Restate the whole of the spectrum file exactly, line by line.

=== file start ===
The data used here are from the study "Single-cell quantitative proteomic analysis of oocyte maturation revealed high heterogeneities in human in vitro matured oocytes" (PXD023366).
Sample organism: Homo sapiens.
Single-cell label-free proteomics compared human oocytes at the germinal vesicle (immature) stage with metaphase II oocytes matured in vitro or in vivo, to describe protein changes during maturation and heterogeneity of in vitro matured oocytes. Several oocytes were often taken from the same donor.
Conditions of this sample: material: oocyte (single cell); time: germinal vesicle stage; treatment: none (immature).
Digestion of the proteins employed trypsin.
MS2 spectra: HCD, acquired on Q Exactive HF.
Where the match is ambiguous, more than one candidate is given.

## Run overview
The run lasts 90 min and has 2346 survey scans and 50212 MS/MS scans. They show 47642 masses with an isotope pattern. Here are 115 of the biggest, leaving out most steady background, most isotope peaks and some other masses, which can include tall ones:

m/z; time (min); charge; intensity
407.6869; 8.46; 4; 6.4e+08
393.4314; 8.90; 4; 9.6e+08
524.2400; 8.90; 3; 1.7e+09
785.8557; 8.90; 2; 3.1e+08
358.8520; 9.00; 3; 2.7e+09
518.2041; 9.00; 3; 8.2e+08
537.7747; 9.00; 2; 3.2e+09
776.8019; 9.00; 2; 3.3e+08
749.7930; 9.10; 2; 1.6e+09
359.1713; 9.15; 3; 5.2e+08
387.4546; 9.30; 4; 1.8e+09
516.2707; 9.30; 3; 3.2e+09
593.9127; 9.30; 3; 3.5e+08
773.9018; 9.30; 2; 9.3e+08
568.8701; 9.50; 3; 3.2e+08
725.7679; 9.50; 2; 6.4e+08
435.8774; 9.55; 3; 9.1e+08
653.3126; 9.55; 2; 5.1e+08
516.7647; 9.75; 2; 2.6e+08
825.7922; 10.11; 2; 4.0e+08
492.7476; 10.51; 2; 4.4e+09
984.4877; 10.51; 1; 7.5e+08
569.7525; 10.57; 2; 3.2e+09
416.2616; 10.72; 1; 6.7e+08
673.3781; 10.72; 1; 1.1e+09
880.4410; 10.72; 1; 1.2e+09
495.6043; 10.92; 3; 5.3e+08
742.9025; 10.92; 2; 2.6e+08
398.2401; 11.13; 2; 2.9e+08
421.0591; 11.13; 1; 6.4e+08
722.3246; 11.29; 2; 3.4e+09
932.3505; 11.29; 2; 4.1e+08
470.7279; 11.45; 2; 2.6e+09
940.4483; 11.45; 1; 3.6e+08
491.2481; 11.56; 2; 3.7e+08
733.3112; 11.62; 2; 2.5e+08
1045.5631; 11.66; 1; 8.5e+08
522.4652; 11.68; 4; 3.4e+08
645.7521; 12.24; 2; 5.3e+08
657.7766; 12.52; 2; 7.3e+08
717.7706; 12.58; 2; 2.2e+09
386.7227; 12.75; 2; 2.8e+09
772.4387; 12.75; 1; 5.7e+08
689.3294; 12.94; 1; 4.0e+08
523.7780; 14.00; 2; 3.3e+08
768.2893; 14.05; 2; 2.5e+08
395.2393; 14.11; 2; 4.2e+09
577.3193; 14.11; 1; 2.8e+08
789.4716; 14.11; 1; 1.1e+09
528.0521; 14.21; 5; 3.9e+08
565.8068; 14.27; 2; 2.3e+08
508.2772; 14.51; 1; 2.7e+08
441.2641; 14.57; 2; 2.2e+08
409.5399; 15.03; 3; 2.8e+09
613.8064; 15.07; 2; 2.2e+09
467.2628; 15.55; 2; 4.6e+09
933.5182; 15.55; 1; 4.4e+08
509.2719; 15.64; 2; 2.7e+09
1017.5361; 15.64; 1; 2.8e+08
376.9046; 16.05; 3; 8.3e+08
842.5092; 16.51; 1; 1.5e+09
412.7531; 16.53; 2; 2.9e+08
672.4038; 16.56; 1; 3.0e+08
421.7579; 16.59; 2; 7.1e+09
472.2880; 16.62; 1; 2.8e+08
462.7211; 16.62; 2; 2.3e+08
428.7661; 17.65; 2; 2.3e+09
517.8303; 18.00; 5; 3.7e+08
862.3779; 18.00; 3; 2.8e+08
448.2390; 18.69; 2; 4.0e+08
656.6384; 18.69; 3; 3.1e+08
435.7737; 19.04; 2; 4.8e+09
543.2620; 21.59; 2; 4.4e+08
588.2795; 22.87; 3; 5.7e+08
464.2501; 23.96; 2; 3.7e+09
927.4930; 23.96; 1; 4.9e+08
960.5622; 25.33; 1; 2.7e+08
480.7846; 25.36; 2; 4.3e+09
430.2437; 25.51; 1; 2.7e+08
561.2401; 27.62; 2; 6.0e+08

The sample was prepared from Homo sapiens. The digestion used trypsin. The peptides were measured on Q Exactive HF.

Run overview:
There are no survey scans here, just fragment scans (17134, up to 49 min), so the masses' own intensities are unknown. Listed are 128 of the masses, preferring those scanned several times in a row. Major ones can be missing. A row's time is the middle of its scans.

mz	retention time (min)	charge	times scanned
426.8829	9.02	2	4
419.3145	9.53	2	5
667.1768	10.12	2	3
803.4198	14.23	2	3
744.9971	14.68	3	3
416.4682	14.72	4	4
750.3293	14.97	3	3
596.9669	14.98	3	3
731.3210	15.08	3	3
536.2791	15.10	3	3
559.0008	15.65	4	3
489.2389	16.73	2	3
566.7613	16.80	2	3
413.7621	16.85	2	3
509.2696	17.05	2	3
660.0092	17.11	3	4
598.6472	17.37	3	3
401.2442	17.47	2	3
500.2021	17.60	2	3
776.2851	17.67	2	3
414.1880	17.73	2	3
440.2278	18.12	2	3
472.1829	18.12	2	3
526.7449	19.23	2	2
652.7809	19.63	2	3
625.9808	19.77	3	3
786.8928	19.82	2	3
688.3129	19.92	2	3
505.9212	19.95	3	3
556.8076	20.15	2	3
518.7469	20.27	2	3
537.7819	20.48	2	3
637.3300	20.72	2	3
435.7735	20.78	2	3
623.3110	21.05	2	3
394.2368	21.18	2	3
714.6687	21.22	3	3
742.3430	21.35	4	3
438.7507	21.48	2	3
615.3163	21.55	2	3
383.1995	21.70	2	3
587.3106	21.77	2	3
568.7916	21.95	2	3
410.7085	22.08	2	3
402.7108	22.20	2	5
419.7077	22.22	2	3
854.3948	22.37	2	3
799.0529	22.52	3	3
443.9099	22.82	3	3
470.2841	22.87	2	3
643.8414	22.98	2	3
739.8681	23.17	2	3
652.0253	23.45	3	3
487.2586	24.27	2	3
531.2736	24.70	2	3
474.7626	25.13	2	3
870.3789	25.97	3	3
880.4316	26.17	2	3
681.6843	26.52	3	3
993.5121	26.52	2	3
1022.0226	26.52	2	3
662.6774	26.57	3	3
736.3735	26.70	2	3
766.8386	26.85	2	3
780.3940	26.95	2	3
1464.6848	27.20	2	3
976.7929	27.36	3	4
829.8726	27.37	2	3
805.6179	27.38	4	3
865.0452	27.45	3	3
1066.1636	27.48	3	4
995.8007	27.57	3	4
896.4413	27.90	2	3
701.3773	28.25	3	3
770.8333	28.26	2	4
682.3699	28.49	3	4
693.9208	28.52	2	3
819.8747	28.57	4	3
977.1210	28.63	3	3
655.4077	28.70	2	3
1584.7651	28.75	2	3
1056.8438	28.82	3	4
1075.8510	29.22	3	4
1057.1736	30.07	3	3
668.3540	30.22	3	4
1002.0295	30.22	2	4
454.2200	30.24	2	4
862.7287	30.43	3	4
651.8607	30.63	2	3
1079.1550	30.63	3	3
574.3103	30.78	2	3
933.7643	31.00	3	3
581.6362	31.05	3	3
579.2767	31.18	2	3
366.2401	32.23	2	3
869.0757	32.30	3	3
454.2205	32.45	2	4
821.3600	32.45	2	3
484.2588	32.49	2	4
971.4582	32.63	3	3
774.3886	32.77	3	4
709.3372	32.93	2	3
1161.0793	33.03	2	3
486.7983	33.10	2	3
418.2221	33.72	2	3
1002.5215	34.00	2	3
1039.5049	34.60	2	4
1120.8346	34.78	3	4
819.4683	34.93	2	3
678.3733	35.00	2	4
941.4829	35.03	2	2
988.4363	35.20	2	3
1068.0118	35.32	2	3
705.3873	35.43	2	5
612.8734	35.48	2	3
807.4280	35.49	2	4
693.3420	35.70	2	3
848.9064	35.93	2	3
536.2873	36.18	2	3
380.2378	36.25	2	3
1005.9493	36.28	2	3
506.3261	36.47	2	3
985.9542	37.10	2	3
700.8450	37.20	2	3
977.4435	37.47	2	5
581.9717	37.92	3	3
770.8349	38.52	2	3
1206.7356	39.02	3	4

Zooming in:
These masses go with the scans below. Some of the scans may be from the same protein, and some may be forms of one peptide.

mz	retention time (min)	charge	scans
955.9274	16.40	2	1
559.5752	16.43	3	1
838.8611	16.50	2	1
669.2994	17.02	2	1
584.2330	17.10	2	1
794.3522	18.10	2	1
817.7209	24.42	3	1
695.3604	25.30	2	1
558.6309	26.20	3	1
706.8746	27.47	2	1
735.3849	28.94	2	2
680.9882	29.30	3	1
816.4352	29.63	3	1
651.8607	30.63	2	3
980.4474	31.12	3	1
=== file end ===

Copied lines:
The data used here are from the study "Single-cell quantitative proteomic analysis of oocyte maturation revealed high heterogeneities in human in vitro matured oocytes" (PXD023366).
Sample organism: Homo sapiens.
Single-cell label-free proteomics compared human oocytes at the germinal vesicle (immature) stage with metaphase II oocytes matured in vitro or in vivo, to describe protein changes during maturation and heterogeneity of in vitro matured oocytes. Several oocytes were often taken from the same donor.
Conditions of this sample: material: oocyte (single cell); time: germinal vesicle stage; treatment: none (immature).
Digestion of the proteins employed trypsin.
MS2 spectra: HCD, acquired on Q Exactive HF.
Where the match is ambiguous, more than one candidate is given.

## Run overview
The run lasts 90 min and has 2346 survey scans and 50212 MS/MS scans. They show 47642 masses with an isotope pattern. Here are 115 of the biggest, leaving out most steady background, most isotope peaks and some other masses, which can include tall ones:

m/z; time (min); charge; intensity
407.6869; 8.46; 4; 6.4e+08
393.4314; 8.90; 4; 9.6e+08
524.2400; 8.90; 3; 1.7e+09
785.8557; 8.90; 2; 3.1e+08
358.8520; 9.00; 3; 2.7e+09
518.2041; 9.00; 3; 8.2e+08
537.7747; 9.00; 2; 3.2e+09
776.8019; 9.00; 2; 3.3e+08
749.7930; 9.10; 2; 1.6e+09
359.1713; 9.15; 3; 5.2e+08
387.4546; 9.30; 4; 1.8e+09
516.2707; 9.30; 3; 3.2e+09
593.9127; 9.30; 3; 3.5e+08
773.9018; 9.30; 2; 9.3e+08
568.8701; 9.50; 3; 3.2e+08
725.7679; 9.50; 2; 6.4e+08
435.8774; 9.55; 3; 9.1e+08
653.3126; 9.55; 2; 5.1e+08
516.7647; 9.75; 2; 2.6e+08
825.7922; 10.11; 2; 4.0e+08
492.7476; 10.51; 2; 4.4e+09
984.4877; 10.51; 1; 7.5e+08
569.7525; 10.57; 2; 3.2e+09
416.2616; 10.72; 1; 6.7e+08
673.3781; 10.72; 1; 1.1e+09
880.4410; 10.72; 1; 1.2e+09
495.6043; 10.92; 3; 5.3e+08
742.9025; 10.92; 2; 2.6e+08
398.2401; 11.13; 2; 2.9e+08
421.0591; 11.13; 1; 6.4e+08
722.3246; 11.29; 2; 3.4e+09
932.3505; 11.29; 2; 4.1e+08
470.7279; 11.45; 2; 2.6e+09
940.4483; 11.45; 1; 3.6e+08
491.2481; 11.56; 2; 3.7e+08
733.3112; 11.62; 2; 2.5e+08
1045.5631; 11.66; 1; 8.5e+08
522.4652; 11.68; 4; 3.4e+08
645.7521; 12.24; 2; 5.3e+08
657.7766; 12.52; 2; 7.3e+08
717.7706; 12.58; 2; 2.2e+09
386.7227; 12.75; 2; 2.8e+09
772.4387; 12.75; 1; 5.7e+08
689.3294; 12.94; 1; 4.0e+08
523.7780; 14.00; 2; 3.3e+08
768.2893; 14.05; 2; 2.5e+08
395.2393; 14.11; 2; 4.2e+09
577.3193; 14.11; 1; 2.8e+08
789.4716; 14.11; 1; 1.1e+09
528.0521; 14.21; 5; 3.9e+08
565.8068; 14.27; 2; 2.3e+08
508.2772; 14.51; 1; 2.7e+08
441.2641; 14.57; 2; 2.2e+08
409.5399; 15.03; 3; 2.8e+09
613.8064; 15.07; 2; 2.2e+09
467.2628; 15.55; 2; 4.6e+09
933.5182; 15.55; 1; 4.4e+08
509.2719; 15.64; 2; 2.7e+09
1017.5361; 15.64; 1; 2.8e+08
376.9046; 16.05; 3; 8.3e+08
842.5092; 16.51; 1; 1.5e+09
412.7531; 16.53; 2; 2.9e+08
672.4038; 16.56; 1; 3.0e+08
421.7579; 16.59; 2; 7.1e+09
472.2880; 16.62; 1; 2.8e+08
462.7211; 16.62; 2; 2.3e+08
428.7661; 17.65; 2; 2.3e+09
517.8303; 18.00; 5; 3.7e+08
862.3779; 18.00; 3; 2.8e+08
448.2390; 18.69; 2; 4.0e+08
656.6384; 18.69; 3; 3.1e+08
435.7737; 19.04; 2; 4.8e+09
543.2620; 21.59; 2; 4.4e+08
588.2795; 22.87; 3; 5.7e+08
464.2501; 23.96; 2; 3.7e+09
927.4930; 23.96; 1; 4.9e+08
960.5622; 25.33; 1; 2.7e+08
480.7846; 25.36; 2; 4.3e+09
430.2437; 25.51; 1; 2.7e+08
561.2401; 27.62; 2; 6.0e+08

The sample was prepared from Homo sapiens. The digestion used trypsin. The peptides were measured on Q Exactive HF.

Run overview:
There are no survey scans here, just fragment scans (17134, up to 49 min), so the masses' own intensities are unknown. Listed are 128 of the masses, preferring those scanned several times in a row. Major ones can be missing. A row's time is the middle of its scans.

mz	retention time (min)	charge	times scanned
426.8829	9.02	2	4
419.3145	9.53	2	5
667.1768	10.12	2	3
803.4198	14.23	2	3
744.9971	14.68	3	3
416.4682	14.72	4	4
750.3293	14.97	3	3
596.9669	14.98	3	3
731.3210	15.08	3	3
536.2791	15.10	3	3
559.0008	15.65	4	3
489.2389	16.73	2	3
566.7613	16.80	2	3
413.7621	16.85	2	3
509.2696	17.05	2	3
660.0092	17.11	3	4
598.6472	17.37	3	3
401.2442	17.47	2	3
500.2021	17.60	2	3
776.2851	17.67	2	3
414.1880	17.73	2	3
440.2278	18.12	2	3
472.1829	18.12	2	3
526.7449	19.23	2	2
652.7809	19.63	2	3
625.9808	19.77	3	3
786.8928	19.82	2	3
688.3129	19.92	2	3
505.9212	19.95	3	3
556.8076	20.15	2	3
518.7469	20.27	2	3
537.7819	20.48	2	3
637.3300	20.72	2	3
435.7735	20.78	2	3
623.3110	21.05	2	3
394.2368	21.18	2	3
714.6687	21.22	3	3
742.3430	21.35	4	3
438.7507	21.48	2	3
615.3163	21.55	2	3
383.1995	21.70	2	3
587.3106	21.77	2	3
568.7916	21.95	2	3
410.7085	22.08	2	3
402.7108	22.20	2	5
419.7077	22.22	2	3
854.3948	22.37	2	3
799.0529	22.52	3	3
443.9099	22.82	3	3
470.2841	22.87	2	3
643.8414	22.98	2	3
739.8681	23.17	2	3
652.0253	23.45	3	3
487.2586	24.27	2	3
531.2736	24.70	2	3
474.7626	25.13	2	3
870.3789	25.97	3	3
880.4316	26.17	2	3
681.6843	26.52	3	3
993.5121	26.52	2	3
1022.0226	26.52	2	3
662.6774	26.57	3	3
736.3735	26.70	2	3
766.8386	26.85	2	3
780.3940	26.95	2	3
1464.6848	27.20	2	3
976.7929	27.36	3	4
829.8726	27.37	2	3
805.6179	27.38	4	3
865.0452	27.45	3	3
1066.1636	27.48	3	4
995.8007	27.57	3	4
896.4413	27.90	2	3
701.3773	28.25	3	3
770.8333	28.26	2	4
682.3699	28.49	3	4
693.9208	28.52	2	3
819.8747	28.57	4	3
977.1210	28.63	3	3
655.4077	28.70	2	3
1584.7651	28.75	2	3
1056.8438	28.82	3	4
1075.8510	29.22	3	4
1057.1736	30.07	3	3
668.3540	30.22	3	4
1002.0295	30.22	2	4
454.2200	30.24	2	4
862.7287	30.43	3	4
651.8607	30.63	2	3
1079.1550	30.63	3	3
574.3103	30.78	2	3
933.7643	31.00	3	3
581.6362	31.05	3	3
579.2767	31.18	2	3
366.2401	32.23	2	3
869.0757	32.30	3	3
454.2205	32.45	2	4
821.3600	32.45	2	3
484.2588	32.49	2	4
971.4582	32.63	3	3
774.3886	32.77	3	4
709.3372	32.93	2	3
1161.0793	33.03	2	3
486.7983	33.10	2	3
418.2221	33.72	2	3
1002.5215	34.00	2	3
1039.5049	34.60	2	4
1120.8346	34.78	3	4
819.4683	34.93	2	3
678.3733	35.00	2	4
941.4829	35.03	2	2
988.4363	35.20	2	3
1068.0118	35.32	2	3
705.3873	35.43	2	5
612.8734	35.48	2	3
807.4280	35.49	2	4
693.3420	35.70	2	3
848.9064	35.93	2	3
536.2873	36.18	2	3
380.2378	36.25	2	3
1005.9493	36.28	2	3
506.3261	36.47	2	3
985.9542	37.10	2	3
700.8450	37.20	2	3
977.4435	37.47	2	5
581.9717	37.92	3	3
770.8349	38.52	2	3
1206.7356	39.02	3	4

Zooming in:
These masses go with the scans below. Some of the scans may be from the same protein, and some may be forms of one peptide.

mz	retention time (min)	charge	scans
955.9274	16.40	2	1
559.5752	16.43	3	1
838.8611	16.50	2	1
669.2994	17.02	2	1
584.2330	17.10	2	1
794.3522	18.10	2	1
817.7209	24.42	3	1
695.3604	25.30	2	1
558.6309	26.20	3	1
706.8746	27.47	2	1
735.3849	28.94	2	2
680.9882	29.30	3	1
816.4352	29.63	3	1
651.8607	30.63	2	3
980.4474	31.12	3	1